Since her tap water became salty, she has greatly reduced her consumption. “I used to drink about 30 or 60 ounces of water a day, and now I only drink two glasses,” she said. “I find myself saving the water left over from my husband’s tea, and we only have a mate or two a day. Our whole lives have changed.

In Barrio Nuevo Amanecer, the Sosa neighborhood on the outskirts of Montevideo, the problem is widespread. In a country where drinking water is recognized as one of the purest in the world, the cost of buying bottled water is exploding family budgets.

Opposition politicians and some Uruguayans blame President Luis Lacalle Pou for what they say is incompetence or corruption. Protesters chanted, “It’s not drought, it’s looting.”

“The crisis itself could have had a much more anticipated communication plan. Since last year there was a warning that the drought was going to continue,” said former environment minister Carlos Colacce. “Overnight, we discover that the water must start coming out salty.”

Lacalle Pou said the crisis did not take his government by surprise. “I don’t want to focus on what hasn’t been done,” he told reporters, but on new projects: a sewage treatment plant, a dam and a desalination plant imported from the United States. United.

What surprised Lacalle Pou was the boy who asked him about water while visiting an elementary school. “A question,” said the boy. “What’s wrong? Why is the water so salty?

The national government has suspended taxes on imported bottled water, and the city of Montevideo subsidizes the purchases of vulnerable residents.

Through the city’s network of polyclinics, Montevideo Mayor Carolina Cosse said, health workers identify those at risk and doctors give vulnerable patients “prescriptions” to redeem for bottles at local businesses. At least 70% of people who visited polyclinics in the past week had high blood pressure, officials said.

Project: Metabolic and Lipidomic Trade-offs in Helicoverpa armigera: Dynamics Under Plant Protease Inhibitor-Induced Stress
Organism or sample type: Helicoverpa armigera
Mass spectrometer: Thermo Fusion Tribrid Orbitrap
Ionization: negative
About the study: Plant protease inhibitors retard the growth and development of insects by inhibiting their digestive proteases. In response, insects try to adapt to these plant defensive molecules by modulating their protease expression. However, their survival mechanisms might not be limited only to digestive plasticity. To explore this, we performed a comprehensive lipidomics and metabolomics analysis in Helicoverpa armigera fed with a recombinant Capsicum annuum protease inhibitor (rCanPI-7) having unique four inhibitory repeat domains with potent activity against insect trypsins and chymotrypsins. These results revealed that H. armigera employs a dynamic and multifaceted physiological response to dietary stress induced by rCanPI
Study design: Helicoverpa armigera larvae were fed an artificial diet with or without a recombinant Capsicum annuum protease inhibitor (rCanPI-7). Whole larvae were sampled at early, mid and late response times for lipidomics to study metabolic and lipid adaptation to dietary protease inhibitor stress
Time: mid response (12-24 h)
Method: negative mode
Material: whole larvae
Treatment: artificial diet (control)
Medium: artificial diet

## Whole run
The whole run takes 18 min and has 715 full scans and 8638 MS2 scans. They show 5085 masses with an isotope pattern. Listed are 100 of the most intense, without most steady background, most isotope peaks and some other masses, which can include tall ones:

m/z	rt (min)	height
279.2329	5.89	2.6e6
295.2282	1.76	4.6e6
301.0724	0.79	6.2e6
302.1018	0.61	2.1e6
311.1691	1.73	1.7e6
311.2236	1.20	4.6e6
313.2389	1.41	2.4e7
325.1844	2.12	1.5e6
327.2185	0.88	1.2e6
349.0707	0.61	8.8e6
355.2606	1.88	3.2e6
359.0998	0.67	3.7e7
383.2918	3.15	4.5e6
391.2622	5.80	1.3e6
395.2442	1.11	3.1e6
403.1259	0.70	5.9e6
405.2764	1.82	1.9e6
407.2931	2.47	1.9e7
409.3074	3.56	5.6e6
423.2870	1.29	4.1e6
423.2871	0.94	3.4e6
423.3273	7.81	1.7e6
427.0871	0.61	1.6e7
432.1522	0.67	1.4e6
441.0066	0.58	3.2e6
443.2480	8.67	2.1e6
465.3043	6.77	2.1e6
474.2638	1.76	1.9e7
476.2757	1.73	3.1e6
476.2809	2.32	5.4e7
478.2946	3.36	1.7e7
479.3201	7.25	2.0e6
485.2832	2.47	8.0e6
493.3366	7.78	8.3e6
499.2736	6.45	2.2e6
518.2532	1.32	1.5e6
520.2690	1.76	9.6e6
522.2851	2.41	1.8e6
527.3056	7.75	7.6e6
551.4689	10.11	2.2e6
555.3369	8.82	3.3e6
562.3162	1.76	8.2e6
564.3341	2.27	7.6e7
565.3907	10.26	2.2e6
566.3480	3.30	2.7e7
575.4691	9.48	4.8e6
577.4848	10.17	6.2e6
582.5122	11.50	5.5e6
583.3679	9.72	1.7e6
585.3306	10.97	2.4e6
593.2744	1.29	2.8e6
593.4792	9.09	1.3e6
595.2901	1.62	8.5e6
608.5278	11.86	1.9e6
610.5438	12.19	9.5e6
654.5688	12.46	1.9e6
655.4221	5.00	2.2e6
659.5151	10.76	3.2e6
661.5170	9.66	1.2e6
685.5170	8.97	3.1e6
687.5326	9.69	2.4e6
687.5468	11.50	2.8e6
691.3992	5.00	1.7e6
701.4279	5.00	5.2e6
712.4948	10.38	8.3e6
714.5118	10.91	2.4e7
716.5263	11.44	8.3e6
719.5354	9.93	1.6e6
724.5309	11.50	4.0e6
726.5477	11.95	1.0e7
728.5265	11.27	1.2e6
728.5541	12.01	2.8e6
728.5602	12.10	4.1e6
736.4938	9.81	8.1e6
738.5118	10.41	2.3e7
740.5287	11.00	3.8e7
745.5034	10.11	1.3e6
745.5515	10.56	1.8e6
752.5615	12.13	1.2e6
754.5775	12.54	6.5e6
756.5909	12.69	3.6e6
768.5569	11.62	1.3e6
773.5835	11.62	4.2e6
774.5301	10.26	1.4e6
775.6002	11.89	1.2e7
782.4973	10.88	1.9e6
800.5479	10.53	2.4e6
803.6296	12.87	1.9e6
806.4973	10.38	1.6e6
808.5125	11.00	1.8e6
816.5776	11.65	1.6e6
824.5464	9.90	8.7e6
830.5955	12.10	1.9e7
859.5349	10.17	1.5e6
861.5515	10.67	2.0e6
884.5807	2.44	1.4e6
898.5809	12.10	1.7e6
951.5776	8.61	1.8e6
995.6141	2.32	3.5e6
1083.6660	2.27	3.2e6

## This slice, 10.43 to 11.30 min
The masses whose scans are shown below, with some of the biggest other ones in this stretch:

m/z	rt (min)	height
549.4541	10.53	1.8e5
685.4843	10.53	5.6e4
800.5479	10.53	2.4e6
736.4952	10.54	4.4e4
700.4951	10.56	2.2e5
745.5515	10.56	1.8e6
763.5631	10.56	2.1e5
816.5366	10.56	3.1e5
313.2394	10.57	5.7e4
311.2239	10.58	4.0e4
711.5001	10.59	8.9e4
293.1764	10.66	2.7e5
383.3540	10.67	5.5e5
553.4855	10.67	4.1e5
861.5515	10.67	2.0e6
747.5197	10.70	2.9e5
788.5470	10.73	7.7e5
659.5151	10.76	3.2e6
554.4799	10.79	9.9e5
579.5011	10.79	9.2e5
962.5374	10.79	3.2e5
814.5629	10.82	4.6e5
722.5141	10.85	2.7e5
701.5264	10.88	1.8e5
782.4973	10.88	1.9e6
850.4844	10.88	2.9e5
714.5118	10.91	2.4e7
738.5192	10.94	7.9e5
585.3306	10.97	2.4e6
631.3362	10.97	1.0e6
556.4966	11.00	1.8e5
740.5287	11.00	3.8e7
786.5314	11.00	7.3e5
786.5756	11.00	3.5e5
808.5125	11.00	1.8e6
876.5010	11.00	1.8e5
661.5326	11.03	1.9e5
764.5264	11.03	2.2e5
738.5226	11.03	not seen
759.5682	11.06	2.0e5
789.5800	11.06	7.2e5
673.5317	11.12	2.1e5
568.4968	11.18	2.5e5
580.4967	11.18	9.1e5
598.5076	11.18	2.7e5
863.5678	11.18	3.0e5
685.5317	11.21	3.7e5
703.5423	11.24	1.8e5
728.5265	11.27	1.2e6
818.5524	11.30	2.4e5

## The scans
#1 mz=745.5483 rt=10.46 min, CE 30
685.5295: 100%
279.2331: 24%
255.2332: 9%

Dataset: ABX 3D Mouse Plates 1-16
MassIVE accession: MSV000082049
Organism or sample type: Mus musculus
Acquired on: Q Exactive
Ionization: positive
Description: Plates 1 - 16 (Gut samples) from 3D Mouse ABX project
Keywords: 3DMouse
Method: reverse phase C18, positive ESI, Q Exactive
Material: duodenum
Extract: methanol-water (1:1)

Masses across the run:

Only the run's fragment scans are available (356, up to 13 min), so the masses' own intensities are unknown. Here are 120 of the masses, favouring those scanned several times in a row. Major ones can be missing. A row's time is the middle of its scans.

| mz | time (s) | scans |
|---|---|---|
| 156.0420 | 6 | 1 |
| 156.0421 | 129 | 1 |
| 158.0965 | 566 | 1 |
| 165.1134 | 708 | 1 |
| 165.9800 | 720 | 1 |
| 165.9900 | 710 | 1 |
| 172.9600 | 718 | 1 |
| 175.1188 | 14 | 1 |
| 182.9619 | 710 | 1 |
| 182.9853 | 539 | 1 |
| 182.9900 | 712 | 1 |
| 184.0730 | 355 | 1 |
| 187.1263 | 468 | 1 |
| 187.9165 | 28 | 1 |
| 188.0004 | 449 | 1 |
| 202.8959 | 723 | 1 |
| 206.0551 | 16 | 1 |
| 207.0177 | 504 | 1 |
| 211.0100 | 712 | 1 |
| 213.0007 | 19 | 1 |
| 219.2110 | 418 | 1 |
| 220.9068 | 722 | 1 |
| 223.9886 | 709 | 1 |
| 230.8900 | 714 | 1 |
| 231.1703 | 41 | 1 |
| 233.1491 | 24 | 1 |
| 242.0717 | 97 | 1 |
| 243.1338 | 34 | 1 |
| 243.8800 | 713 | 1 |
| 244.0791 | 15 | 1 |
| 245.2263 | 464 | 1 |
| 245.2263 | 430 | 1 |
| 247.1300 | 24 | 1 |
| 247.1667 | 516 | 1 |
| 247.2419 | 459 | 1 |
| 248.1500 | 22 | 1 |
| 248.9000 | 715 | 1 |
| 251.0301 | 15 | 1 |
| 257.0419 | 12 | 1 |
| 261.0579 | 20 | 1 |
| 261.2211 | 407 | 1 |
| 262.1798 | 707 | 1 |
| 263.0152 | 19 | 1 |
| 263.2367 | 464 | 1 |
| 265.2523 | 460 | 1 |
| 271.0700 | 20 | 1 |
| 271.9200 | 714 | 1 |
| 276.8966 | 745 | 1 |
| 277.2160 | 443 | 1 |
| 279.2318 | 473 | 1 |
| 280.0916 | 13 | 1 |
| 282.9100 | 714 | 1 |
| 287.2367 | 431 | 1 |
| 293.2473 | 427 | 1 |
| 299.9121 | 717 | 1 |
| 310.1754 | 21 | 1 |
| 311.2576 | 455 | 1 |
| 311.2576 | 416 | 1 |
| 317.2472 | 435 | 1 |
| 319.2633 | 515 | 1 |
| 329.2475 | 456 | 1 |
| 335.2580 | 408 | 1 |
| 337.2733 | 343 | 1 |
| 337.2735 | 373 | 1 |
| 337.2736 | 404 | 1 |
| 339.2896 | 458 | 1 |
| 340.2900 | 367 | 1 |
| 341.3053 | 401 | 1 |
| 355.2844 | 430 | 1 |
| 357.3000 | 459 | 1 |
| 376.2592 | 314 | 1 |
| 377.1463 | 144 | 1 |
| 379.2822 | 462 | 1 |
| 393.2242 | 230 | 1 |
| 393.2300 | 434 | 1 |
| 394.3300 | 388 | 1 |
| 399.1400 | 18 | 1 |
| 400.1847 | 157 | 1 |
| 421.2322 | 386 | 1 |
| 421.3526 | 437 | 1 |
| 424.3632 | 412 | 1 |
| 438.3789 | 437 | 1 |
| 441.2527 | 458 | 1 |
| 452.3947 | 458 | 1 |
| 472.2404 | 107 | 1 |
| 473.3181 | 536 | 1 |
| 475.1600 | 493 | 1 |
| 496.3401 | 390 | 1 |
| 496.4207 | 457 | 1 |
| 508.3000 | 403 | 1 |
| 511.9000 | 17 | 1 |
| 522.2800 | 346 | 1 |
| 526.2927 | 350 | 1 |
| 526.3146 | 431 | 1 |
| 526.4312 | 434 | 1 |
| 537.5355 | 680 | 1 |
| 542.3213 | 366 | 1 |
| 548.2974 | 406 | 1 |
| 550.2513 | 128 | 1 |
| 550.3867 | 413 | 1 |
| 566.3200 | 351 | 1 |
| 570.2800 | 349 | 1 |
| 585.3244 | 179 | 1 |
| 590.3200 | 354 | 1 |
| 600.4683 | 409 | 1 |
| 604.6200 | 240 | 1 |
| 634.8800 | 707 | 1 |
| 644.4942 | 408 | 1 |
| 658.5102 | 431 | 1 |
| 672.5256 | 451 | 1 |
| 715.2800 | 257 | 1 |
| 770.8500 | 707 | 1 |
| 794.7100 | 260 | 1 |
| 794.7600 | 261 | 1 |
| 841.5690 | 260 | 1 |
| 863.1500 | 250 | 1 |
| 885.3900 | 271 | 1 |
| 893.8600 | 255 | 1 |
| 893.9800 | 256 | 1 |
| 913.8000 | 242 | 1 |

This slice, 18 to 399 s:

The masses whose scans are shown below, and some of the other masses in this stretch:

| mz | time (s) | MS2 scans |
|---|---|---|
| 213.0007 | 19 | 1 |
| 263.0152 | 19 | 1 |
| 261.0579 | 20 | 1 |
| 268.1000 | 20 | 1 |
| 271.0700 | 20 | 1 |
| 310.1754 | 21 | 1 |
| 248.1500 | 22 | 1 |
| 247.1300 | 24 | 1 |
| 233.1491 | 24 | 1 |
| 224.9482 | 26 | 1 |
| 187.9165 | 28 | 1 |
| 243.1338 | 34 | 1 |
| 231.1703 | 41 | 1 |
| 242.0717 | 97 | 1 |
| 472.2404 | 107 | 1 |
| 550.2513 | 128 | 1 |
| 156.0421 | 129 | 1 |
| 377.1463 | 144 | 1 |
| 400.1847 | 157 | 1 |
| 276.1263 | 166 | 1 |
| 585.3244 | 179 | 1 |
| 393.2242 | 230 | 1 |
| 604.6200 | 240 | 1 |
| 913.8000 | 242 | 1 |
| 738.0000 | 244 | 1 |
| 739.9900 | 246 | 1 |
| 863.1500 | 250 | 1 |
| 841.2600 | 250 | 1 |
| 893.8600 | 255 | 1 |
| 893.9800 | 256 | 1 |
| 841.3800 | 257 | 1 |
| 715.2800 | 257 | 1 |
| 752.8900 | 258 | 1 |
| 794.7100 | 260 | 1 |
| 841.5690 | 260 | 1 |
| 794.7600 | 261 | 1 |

“I haven’t used my prescription for water yet,” Sosa said. “I helped an 80-year-old neighbor get hers because I could still buy water. But now I have to. I need.”

Opposition parties have called on health and environment ministers to testify about the crisis. “A water management error has been made,” said opposition leader senator Enrique Rubio. “They ignored the problem.”

“We called for an interpellation not to discuss the projects but the management of the water crisis,” he said. “We come to a limit situation if it does not rain.”

Soledad Furtado is co-owner of Parque Congelados, a supermarket in the Pardo district of Montevideo.

“The only question people ask us these days is about water,” she said. “They want to know if we heard anything.”

“We limit purchases to 12 liters [about 3.2 gallons] per day, because we want to make sure there is enough for everyone. Nowadays, people use bottled water for almost everything.

After months of little rain, any drop is cause for celebration. “Luckily we started the day with rainGerman Ambassador Eugen Wollfarth tweeted on Friday. “Very grateful to get wet.”

Herrero reported from Caracas, Venezuela, and Fernández Simon from Washington.